Metabolome-Informed Proteome Imaging of Lignocellulose Decomposition by a Naturally Evolved Fungal Garden Microbial Consortium
Marija Velickovic1, Ruonan Wu1, Margaret W. Thairu2, Yuqian Gao1, Dusan Velickovic1, Carrie D. Nicora1, Jennifer E. Kyle1, Nathalie Munoz1, Chaevien S. Clendinen1, Aivett Bibao1, Priscila M. Lalli1, Kevin Zemaitis1, Rosalie K. Chu1, Daniel Orton1, Sarai Williams1, Ying Zhu1, Rui Zhao1, Matthew E. Monroe1, Ronald J. Moore1, Bobbie-Jo M. Webb-Robertson1, Lisa M. Bramer1, Cameron R. Currie2, Paul D. Piehowski1, and Kristin E. Burnum-Johnson1* (email@example.com)
1Pacific Northwest National Laboratory; and 2University of Wisconsin–Madison
The objective of this Early Career Research project is to gain transformative molecular-level insights into microbial lignocellulose deconstruction through comprehensive and informative review of underlying biological pathway data yielded by the integration of spatiotemporal multiomic measurements (i.e., proteomics, metabolomics, and lipidomics). One of this project’s goals is to uncover the mechanisms that drive cooperative fungal-bacterial interactions that result in the degradation of lignocellulosic plant material in the leafcutter ant fungal garden ecosystem. The project’s approach will enrich the current knowledge base needed for a predictive systems-level understanding of the fungal-bacterial metabolic and signaling interactions that occur during cellulose deconstruction in an efficient, natural ecosystem.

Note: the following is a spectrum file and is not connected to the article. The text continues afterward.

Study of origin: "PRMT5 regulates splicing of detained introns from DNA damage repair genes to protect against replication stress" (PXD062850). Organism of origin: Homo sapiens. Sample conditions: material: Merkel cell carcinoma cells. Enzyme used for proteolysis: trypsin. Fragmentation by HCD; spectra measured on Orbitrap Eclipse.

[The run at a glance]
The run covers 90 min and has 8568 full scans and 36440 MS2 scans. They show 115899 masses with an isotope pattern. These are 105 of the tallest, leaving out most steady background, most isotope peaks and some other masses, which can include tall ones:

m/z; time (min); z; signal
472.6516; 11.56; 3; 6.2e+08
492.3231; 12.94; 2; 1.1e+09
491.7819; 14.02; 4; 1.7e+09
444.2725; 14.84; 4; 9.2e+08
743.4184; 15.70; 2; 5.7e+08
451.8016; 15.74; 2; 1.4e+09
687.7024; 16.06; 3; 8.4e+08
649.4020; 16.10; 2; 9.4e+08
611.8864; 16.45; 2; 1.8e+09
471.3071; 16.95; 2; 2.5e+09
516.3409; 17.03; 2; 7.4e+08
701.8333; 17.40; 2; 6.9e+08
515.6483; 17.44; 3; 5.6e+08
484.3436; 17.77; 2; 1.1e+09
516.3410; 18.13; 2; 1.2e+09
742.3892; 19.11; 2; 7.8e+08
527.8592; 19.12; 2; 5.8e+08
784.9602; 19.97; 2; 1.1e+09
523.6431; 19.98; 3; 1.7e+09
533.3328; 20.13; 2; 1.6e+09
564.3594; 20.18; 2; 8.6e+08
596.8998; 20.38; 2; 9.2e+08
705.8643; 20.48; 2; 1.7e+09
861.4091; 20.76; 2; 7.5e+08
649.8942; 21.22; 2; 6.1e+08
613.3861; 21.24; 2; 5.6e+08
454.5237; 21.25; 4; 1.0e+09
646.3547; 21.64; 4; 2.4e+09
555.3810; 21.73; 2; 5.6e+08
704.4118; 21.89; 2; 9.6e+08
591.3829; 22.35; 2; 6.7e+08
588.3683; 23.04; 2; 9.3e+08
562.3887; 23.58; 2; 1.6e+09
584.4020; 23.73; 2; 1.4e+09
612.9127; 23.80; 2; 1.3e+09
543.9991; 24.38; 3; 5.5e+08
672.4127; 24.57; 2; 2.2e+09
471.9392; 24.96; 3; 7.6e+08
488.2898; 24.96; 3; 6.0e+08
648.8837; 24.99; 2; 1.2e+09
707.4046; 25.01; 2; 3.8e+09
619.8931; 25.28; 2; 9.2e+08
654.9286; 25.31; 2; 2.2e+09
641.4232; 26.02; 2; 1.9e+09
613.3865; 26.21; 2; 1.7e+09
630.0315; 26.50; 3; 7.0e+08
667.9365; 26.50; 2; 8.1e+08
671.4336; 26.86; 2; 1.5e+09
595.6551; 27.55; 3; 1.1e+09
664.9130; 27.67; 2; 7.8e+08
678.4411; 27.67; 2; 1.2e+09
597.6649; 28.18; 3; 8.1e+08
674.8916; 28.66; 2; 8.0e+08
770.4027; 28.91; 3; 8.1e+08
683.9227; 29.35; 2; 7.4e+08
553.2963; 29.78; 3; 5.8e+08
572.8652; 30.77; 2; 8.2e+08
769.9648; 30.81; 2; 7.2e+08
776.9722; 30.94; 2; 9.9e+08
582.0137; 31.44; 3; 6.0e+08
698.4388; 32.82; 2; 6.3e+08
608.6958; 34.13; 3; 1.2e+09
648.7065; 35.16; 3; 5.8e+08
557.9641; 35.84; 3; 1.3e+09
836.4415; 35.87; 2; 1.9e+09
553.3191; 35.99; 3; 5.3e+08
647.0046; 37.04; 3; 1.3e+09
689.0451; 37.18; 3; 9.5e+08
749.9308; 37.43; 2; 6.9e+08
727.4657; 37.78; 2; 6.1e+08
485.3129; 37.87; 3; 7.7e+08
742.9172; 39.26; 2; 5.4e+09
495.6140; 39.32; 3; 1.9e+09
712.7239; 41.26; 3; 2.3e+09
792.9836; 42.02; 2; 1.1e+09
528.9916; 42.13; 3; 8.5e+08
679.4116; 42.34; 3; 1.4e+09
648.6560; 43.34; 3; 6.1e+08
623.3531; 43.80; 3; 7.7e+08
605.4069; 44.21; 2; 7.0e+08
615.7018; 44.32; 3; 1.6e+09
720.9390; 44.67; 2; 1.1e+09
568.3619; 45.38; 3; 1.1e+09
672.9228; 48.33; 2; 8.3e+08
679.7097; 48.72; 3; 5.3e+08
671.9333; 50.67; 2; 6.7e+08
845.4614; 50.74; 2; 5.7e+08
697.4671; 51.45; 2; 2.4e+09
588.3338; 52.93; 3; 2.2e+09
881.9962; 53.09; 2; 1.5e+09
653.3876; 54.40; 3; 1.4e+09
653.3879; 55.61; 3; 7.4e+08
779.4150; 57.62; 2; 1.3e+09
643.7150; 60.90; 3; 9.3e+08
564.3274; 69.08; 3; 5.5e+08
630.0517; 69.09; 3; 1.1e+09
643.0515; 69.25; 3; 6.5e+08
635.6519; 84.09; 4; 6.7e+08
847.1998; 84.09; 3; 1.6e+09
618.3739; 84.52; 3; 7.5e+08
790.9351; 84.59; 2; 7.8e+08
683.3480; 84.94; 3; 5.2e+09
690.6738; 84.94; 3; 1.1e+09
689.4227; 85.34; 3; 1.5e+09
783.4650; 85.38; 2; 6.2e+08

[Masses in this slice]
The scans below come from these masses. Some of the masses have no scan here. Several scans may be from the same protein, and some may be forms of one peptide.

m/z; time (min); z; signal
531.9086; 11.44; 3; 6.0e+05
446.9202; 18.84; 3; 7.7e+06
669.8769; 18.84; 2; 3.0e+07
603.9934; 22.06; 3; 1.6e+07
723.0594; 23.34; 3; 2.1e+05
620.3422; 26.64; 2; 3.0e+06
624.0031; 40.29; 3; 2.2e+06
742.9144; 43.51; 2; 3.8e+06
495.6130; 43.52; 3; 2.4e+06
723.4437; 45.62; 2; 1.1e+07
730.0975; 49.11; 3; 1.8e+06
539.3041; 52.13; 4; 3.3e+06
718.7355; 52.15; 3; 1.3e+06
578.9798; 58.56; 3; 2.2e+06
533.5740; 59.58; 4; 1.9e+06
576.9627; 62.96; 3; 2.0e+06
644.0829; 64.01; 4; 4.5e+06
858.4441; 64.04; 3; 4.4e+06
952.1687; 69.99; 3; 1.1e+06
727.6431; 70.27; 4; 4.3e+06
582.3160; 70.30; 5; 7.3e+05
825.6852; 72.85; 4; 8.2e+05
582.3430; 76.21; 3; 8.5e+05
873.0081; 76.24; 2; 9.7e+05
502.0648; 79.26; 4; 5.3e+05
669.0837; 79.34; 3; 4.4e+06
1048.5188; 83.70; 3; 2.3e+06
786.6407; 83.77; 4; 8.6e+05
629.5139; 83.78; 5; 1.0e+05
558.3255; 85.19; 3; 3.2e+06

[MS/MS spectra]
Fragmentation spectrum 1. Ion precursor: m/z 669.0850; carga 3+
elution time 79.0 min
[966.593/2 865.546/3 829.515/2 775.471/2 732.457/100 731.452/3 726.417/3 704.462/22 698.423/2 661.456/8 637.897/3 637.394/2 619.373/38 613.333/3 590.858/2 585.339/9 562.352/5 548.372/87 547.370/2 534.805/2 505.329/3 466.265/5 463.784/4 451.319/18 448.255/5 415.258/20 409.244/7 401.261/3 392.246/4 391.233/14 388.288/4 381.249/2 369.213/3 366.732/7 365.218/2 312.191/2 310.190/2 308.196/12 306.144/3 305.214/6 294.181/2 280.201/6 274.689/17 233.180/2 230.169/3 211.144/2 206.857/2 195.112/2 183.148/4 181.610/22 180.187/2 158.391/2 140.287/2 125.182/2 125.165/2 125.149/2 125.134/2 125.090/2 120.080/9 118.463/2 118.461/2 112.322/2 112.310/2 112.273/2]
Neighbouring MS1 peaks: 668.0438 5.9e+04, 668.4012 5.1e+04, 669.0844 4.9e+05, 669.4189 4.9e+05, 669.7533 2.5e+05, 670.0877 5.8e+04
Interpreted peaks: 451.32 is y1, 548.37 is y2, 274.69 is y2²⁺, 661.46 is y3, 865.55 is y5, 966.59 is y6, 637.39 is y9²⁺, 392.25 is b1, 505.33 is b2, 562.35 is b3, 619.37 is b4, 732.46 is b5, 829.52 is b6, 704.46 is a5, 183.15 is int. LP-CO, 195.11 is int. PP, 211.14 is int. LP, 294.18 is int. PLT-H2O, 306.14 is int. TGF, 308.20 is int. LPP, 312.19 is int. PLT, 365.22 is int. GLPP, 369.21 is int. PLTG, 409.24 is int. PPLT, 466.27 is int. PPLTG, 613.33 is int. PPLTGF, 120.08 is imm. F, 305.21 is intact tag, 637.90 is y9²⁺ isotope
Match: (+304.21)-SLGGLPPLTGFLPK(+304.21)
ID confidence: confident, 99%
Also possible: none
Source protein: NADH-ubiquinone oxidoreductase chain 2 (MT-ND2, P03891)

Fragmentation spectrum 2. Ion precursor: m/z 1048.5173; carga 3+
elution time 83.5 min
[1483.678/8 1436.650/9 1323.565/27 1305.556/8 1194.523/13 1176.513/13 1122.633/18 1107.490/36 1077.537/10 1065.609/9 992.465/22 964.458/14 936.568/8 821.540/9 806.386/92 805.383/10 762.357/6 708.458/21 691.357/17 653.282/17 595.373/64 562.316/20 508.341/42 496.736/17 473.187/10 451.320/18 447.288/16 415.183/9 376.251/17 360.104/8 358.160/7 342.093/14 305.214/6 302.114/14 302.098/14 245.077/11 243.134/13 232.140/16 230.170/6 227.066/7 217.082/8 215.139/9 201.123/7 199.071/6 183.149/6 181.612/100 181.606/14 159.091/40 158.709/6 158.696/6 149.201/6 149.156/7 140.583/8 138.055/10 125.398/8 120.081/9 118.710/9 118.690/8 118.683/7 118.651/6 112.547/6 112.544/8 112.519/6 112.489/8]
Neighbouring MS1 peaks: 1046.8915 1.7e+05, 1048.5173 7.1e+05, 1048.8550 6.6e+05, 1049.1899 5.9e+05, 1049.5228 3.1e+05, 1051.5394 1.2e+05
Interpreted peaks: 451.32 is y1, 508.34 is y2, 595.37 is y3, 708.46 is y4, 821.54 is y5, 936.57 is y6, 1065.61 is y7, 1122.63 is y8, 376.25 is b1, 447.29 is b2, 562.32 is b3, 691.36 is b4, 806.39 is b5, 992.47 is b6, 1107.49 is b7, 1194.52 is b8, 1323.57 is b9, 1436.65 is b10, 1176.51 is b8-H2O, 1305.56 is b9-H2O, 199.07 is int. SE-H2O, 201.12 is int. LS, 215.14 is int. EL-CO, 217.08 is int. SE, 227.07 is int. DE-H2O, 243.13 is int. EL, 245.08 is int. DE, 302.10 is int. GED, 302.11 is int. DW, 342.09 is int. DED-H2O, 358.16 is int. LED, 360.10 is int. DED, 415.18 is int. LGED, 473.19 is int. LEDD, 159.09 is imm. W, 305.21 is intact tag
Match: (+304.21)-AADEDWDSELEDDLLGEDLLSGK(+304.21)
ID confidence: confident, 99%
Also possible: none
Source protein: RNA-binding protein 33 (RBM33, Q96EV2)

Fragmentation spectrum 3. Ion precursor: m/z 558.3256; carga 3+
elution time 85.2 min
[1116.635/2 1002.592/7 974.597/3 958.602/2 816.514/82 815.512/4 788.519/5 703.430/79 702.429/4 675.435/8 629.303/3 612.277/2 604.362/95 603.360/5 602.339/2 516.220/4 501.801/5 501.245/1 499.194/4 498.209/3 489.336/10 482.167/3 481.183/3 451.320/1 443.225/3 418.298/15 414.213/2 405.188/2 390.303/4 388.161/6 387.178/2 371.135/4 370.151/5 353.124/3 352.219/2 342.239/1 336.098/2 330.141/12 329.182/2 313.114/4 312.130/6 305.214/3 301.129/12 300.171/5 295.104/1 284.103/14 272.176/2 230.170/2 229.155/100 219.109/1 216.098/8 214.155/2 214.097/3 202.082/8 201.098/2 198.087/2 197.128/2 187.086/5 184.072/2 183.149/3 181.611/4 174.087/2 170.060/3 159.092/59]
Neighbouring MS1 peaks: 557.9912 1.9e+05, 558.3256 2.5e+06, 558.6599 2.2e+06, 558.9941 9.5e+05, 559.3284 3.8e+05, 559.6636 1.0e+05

The leafcutter ant fungal garden is known as a natural model system for efficient plant matter degradation. The degradation processes are largely mediated by the symbiotic fungal and bacterial members within the complex microbial consortium. These symbiotic microbes with unique metabolic capabilities, however, are heterogeneously spatially organized in the sample. Previous mass spectrometry (MS) studies profiled molecules from bulk fungal garden samples; thereby, averaging the biological processes across the ecosystem and masking their spatial localization, biological origin, and molecular dynamics (Khadempour et al. 2021). To overcome this limitation, researchers, hereby, performed microscale imaging across 12 µm-thick fungal garden serial sections by applying a metabolome-informed proteome imaging (MIPI) approach. This approach combines two spatial multiomics MS modalities that enable obtaining comprehensive molecular characterization across and through the fungal garden. Matrix-assisted laser desorption/ionization (MALDI) imaging profiled metabolites with a spatial resolution of 50 µm and correlated morphologically unique features with metabolome profiles of interest (i.e., lignocellulose degradation). The identified regions of interest (ROIs) were selected for subsequent microdissection and microscale proteomic imaging using microPOTS (microdroplet processing in one pot for trace samples) with an integrated metaproteomic approach to detect metabolic activities and identify microbial community members.